In North Carolina, “All property ..., both real and personal, is subject to property tax unless it was excluded or exempted from taxation by statute or the Constitution.” Edward Valves, Inc. v. Wake County, 117 N.C.App. 484, 489, 451 S.E.2d 641, 645 (1995); see alsoN.C. Gen.Stat. § 105–274 (2011).
N.C. Gen.Stat. § 105–278.6(a)(8) provides one such exemption:
(a) Real or personal property owned by:
(8) A nonprofit organization providing housing for individuals or families with low or moderate incomes shall be exempted from taxation if: (i) As to real property, it is actually and exclusively occupied and used, and as to personal property, it is entirely and completely used, by the owner for charitable purposes; and (ii) the owner is not organized or operated for profit.
N.C. Gen.Stat. § 105–278.6(a)(8) (2011).
Since the relevant statute does not define “ownership” for purposes of tax exemption, seeN.C. Gen.Stat. § 105–273 (2011), we rely on canons of statutory construction to define the term, see Elec. Supply Co. of Durham v. Swain Elec. Co., 328 N.C. 651, 656, 403 S.E.2d 291, 295 (1991).
The principal goal of statutory construction is to accomplish the legislative intent. The intent of the General Assembly may be found first from the plain language of the statute, then from the legislative history, the spirit of the act and what the act seeks to accomplish. If the language of a statute is clear, the court must implement the statute according to the plain meaning of its terms so long as it is reasonable to do so.
Lenox, Inc. v. Tolson, 353 N.C. 659, 664, 548 S.E.2d 513, 517 (2001) (quotation marks and internal citations omitted).
Additionally, “[w]hen the statute under consideration is one concerning taxation, special canons of statutory construction apply. If a taxing statute is susceptible to two constructions, any uncertainty in the statute or legislative intent should be resolved in favor of the taxpayer.” Id. (internal citations omitted). “Conversely, a provision in a tax statute providing an exemption from the tax, otherwise imposed, is to be construed strictly against the taxpayer and in favor of the State.” In re Appeal of Clayton–Marcus Co., Inc., 286 N.C. 215, 219, 210 S.E.2d 199, 202 (1974).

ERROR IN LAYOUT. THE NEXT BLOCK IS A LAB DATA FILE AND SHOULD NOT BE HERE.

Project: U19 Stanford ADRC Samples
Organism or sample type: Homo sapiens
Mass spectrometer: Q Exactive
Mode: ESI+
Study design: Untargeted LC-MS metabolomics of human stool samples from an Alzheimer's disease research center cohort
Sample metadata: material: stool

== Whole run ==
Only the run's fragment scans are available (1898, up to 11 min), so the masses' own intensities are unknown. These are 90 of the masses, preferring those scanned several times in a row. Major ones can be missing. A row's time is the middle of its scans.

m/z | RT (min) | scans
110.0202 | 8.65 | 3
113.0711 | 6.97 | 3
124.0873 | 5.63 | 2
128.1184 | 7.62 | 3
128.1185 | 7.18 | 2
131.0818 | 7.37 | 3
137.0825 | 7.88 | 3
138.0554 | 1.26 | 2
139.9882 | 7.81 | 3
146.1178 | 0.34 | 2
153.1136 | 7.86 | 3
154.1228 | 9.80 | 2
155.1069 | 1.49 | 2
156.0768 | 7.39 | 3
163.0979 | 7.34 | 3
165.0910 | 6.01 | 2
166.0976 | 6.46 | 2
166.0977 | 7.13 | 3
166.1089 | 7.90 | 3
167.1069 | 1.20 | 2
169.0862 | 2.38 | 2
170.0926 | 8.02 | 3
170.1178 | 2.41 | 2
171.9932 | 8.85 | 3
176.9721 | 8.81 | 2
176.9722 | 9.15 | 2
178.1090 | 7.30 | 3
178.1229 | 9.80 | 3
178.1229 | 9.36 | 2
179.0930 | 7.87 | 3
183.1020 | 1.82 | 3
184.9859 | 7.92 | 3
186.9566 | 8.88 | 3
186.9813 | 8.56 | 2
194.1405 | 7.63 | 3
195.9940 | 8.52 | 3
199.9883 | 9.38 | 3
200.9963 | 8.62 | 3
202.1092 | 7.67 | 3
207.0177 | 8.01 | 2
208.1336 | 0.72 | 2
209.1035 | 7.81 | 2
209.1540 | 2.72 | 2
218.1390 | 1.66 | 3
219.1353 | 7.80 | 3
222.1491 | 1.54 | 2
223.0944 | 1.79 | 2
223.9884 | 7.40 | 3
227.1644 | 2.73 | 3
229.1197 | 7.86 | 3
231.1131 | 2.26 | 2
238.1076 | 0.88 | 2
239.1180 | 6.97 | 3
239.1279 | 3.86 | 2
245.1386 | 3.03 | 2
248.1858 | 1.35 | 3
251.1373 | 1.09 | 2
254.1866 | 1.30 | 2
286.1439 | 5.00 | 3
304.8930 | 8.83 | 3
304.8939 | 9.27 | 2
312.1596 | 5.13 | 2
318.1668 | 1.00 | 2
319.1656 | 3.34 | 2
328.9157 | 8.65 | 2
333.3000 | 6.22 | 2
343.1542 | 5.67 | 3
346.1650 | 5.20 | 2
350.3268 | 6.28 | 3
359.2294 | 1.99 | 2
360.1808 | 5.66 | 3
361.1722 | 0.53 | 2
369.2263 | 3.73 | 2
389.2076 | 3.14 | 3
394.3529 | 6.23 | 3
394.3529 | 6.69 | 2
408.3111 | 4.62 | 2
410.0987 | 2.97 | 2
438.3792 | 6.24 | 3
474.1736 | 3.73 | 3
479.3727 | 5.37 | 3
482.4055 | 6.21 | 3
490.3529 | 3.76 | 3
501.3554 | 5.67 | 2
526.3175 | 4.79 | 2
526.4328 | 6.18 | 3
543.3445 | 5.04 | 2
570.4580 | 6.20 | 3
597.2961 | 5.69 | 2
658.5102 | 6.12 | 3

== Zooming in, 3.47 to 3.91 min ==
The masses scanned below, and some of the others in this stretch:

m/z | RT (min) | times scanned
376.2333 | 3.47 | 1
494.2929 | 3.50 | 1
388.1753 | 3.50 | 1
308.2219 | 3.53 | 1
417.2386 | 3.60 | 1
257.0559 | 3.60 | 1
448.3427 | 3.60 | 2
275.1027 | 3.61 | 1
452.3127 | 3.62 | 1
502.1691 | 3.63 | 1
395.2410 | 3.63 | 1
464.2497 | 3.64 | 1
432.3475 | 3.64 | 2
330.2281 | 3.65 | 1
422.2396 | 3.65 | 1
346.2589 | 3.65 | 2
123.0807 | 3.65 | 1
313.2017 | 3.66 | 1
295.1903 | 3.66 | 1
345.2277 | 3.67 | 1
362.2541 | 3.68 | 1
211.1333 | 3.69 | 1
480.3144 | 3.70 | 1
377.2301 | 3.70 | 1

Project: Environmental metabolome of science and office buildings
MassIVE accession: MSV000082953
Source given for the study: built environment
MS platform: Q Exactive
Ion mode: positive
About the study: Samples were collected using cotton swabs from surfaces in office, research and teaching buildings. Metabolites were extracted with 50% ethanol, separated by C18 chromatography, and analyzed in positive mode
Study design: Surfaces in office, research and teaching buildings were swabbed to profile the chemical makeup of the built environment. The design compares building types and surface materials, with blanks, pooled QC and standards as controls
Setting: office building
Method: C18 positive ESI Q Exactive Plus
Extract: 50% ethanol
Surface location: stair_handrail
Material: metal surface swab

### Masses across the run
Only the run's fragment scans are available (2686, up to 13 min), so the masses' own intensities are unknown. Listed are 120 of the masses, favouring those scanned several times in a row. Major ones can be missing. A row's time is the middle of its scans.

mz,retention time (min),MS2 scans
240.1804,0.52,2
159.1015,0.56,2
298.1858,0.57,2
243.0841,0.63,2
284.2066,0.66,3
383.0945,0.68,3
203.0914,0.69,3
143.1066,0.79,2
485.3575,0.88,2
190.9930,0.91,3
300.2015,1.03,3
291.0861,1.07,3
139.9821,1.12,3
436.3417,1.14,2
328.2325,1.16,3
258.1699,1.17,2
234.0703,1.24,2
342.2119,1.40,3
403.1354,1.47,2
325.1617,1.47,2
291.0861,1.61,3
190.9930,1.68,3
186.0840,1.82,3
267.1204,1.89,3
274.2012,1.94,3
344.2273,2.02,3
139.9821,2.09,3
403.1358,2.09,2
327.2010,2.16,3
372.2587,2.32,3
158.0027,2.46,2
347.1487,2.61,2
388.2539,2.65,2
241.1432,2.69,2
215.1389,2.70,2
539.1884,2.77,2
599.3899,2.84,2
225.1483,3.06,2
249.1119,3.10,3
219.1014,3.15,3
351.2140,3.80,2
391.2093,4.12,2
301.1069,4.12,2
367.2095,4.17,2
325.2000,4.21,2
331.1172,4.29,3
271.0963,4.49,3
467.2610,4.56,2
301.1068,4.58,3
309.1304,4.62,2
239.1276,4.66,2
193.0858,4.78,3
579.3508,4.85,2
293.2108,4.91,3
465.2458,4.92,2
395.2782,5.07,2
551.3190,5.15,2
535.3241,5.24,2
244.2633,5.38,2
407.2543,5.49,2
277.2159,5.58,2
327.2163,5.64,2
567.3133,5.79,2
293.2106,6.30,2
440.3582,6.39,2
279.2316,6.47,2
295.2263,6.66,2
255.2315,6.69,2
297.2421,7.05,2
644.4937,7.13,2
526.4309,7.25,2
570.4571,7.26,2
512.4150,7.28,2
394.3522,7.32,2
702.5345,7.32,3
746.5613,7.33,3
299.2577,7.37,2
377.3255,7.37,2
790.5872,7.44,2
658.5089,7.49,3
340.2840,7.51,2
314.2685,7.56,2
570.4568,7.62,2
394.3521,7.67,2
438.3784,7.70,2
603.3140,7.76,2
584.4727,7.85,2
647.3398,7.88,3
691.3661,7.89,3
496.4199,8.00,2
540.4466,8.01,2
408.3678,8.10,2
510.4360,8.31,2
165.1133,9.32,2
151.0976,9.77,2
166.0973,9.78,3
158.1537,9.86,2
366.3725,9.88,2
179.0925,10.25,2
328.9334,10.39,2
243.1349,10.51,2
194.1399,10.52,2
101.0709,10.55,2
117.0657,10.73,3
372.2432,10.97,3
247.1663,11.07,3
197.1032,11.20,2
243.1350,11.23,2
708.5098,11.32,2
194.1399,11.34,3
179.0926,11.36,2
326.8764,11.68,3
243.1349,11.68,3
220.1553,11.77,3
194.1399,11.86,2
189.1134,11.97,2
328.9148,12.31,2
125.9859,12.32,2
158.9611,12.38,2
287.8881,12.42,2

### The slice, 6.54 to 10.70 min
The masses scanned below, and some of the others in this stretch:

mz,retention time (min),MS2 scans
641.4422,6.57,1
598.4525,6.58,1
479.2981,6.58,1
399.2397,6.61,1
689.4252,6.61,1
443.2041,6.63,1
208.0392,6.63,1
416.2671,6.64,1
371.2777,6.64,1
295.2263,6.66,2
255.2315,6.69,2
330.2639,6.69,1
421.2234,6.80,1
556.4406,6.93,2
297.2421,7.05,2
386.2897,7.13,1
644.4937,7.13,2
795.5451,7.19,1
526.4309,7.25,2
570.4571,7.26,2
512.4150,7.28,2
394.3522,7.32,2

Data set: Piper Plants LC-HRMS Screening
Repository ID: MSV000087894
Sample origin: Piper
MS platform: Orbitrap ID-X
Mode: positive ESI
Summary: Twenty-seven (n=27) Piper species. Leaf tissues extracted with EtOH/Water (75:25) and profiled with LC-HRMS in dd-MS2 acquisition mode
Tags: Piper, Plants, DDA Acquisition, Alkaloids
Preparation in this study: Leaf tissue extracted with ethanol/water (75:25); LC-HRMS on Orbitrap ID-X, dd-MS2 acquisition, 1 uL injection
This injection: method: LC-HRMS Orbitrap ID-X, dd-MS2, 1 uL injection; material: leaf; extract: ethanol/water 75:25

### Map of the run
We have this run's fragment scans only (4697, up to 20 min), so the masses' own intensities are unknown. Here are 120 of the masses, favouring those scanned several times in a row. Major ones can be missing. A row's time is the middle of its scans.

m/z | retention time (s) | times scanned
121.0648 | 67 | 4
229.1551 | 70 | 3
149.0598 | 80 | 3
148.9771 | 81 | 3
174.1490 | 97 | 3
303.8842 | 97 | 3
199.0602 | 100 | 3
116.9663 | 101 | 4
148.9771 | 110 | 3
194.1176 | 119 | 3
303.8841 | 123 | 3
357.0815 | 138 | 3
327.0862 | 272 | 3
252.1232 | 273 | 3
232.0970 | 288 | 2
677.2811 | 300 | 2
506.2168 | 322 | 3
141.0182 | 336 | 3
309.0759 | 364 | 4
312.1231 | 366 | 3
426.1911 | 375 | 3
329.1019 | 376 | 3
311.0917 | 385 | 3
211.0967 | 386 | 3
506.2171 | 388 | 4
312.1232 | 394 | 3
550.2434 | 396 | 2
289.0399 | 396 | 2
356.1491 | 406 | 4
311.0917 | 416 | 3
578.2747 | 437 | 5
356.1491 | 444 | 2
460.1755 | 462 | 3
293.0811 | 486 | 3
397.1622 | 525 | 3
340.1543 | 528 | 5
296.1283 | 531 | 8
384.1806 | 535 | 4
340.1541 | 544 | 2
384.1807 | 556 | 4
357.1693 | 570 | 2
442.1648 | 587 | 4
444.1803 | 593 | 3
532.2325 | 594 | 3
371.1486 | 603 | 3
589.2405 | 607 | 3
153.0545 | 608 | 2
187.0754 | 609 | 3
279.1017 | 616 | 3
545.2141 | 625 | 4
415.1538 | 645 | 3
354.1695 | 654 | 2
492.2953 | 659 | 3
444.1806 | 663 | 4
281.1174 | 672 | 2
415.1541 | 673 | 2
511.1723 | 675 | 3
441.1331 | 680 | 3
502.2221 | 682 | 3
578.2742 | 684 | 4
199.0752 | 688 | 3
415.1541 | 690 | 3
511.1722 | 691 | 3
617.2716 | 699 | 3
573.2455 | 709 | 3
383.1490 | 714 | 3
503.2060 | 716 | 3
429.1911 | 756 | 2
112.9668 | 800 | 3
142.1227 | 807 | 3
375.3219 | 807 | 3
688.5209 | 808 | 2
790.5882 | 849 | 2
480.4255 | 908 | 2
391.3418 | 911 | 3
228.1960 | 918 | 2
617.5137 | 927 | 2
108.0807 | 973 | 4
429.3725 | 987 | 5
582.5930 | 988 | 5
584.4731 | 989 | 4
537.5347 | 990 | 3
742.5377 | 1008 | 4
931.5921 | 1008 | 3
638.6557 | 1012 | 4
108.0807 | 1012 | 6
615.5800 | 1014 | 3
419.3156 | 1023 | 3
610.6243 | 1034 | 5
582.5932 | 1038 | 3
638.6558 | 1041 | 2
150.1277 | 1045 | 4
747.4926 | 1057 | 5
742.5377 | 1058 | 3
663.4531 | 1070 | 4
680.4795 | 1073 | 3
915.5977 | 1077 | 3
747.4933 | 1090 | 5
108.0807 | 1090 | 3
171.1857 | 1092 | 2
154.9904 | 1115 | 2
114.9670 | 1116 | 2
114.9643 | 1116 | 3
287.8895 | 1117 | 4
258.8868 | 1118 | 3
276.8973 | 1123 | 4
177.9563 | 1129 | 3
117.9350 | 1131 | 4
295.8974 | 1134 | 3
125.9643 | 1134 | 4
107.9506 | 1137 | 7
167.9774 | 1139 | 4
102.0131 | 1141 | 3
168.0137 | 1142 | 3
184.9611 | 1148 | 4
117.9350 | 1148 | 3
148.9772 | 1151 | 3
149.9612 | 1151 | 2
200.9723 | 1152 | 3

Still, for purposes of tax exemption, this Court has previously held that “legal title is not determinative as to the question of ownership.” Fayette Place LLC, 193 N.C.App. at 747, 668 S.E.2d at 357. Instead, “[w]here [an entity qualifying for a tax exemption] possesses a sufficient interest in the property, ... the property is said to belong to [that entity] even where legal title to the property is held by another party.” Id. Our holding in Fayette Place is binding precedent on this Court. See In re Civil Penalty, 324 N.C. 373, 384, 379 S.E.2d 30, 37 (1989) (“Where a panel of the Court of Appeals has decided the same issue, albeit in a different case, a subsequent panel of the same court is bound by that precedent, unless it has been overturned by a higher court.”).
In the present case, Mitchell County argues NHE does not own Cane Creek Village because it only has a 0.1% ownership interest in Blue Ridge Housing. Therefore, according to Mitchell County, Cane Creek Village cannot receive a tax exemption under N.C. Gen.Stat. § 105–278.6(a)(8). Mitchell County does not contest that Cane Creek Village meets the other conditions of N.C. Gen.Stat. § 105–278.6(a)(8), including the “charitable purposes” requirement. Upon review, we disagree with Mitchell County.
Specifically, Mitchell County disputes Finding of Fact No. 16 and Conclusions of Law Nos. 3, 4, and 5. Finding of Fact No. 16 states:
16. NHE ownership interest in [Blue Ridge Housing] allows the subject property to qualify for exemption from ad valorem taxation such that it should be exempt from ad valorem taxation; and the Mitchell County Assessor's discovery of the subject property, under N.C. Gen.Stat. § 105–312, and the County Board's decision to uphold discovery is not proper under the provisions of the North Carolina MachineryAct and applicable North Carolina Law.
Conclusions of Law Nos. 3, 4, and 5 state:
3. The subject property, [Cane Creek Village], is actually and exclusively occupied and used as housing for families with low to moderate incomes; and NHE possesses an ownership interest in [Cane Creek Village] such that the property qualifies for exemption from ad valorem taxation as provided in N.C. Gen.Stat. 105–278.6(a)(8).
4. Since [Cane Creek Village] qualifies for exemption from ad valorem taxation pursuant to N.C. Gen.Stat. 105–278.6(a)(8), then the Mitchell County Assessor's discovery and taxation of the subject property, and the County Board's decision to uphold the discovery and taxation is not proper under the provisions of the Machinery Act and applicable North Carolina Law.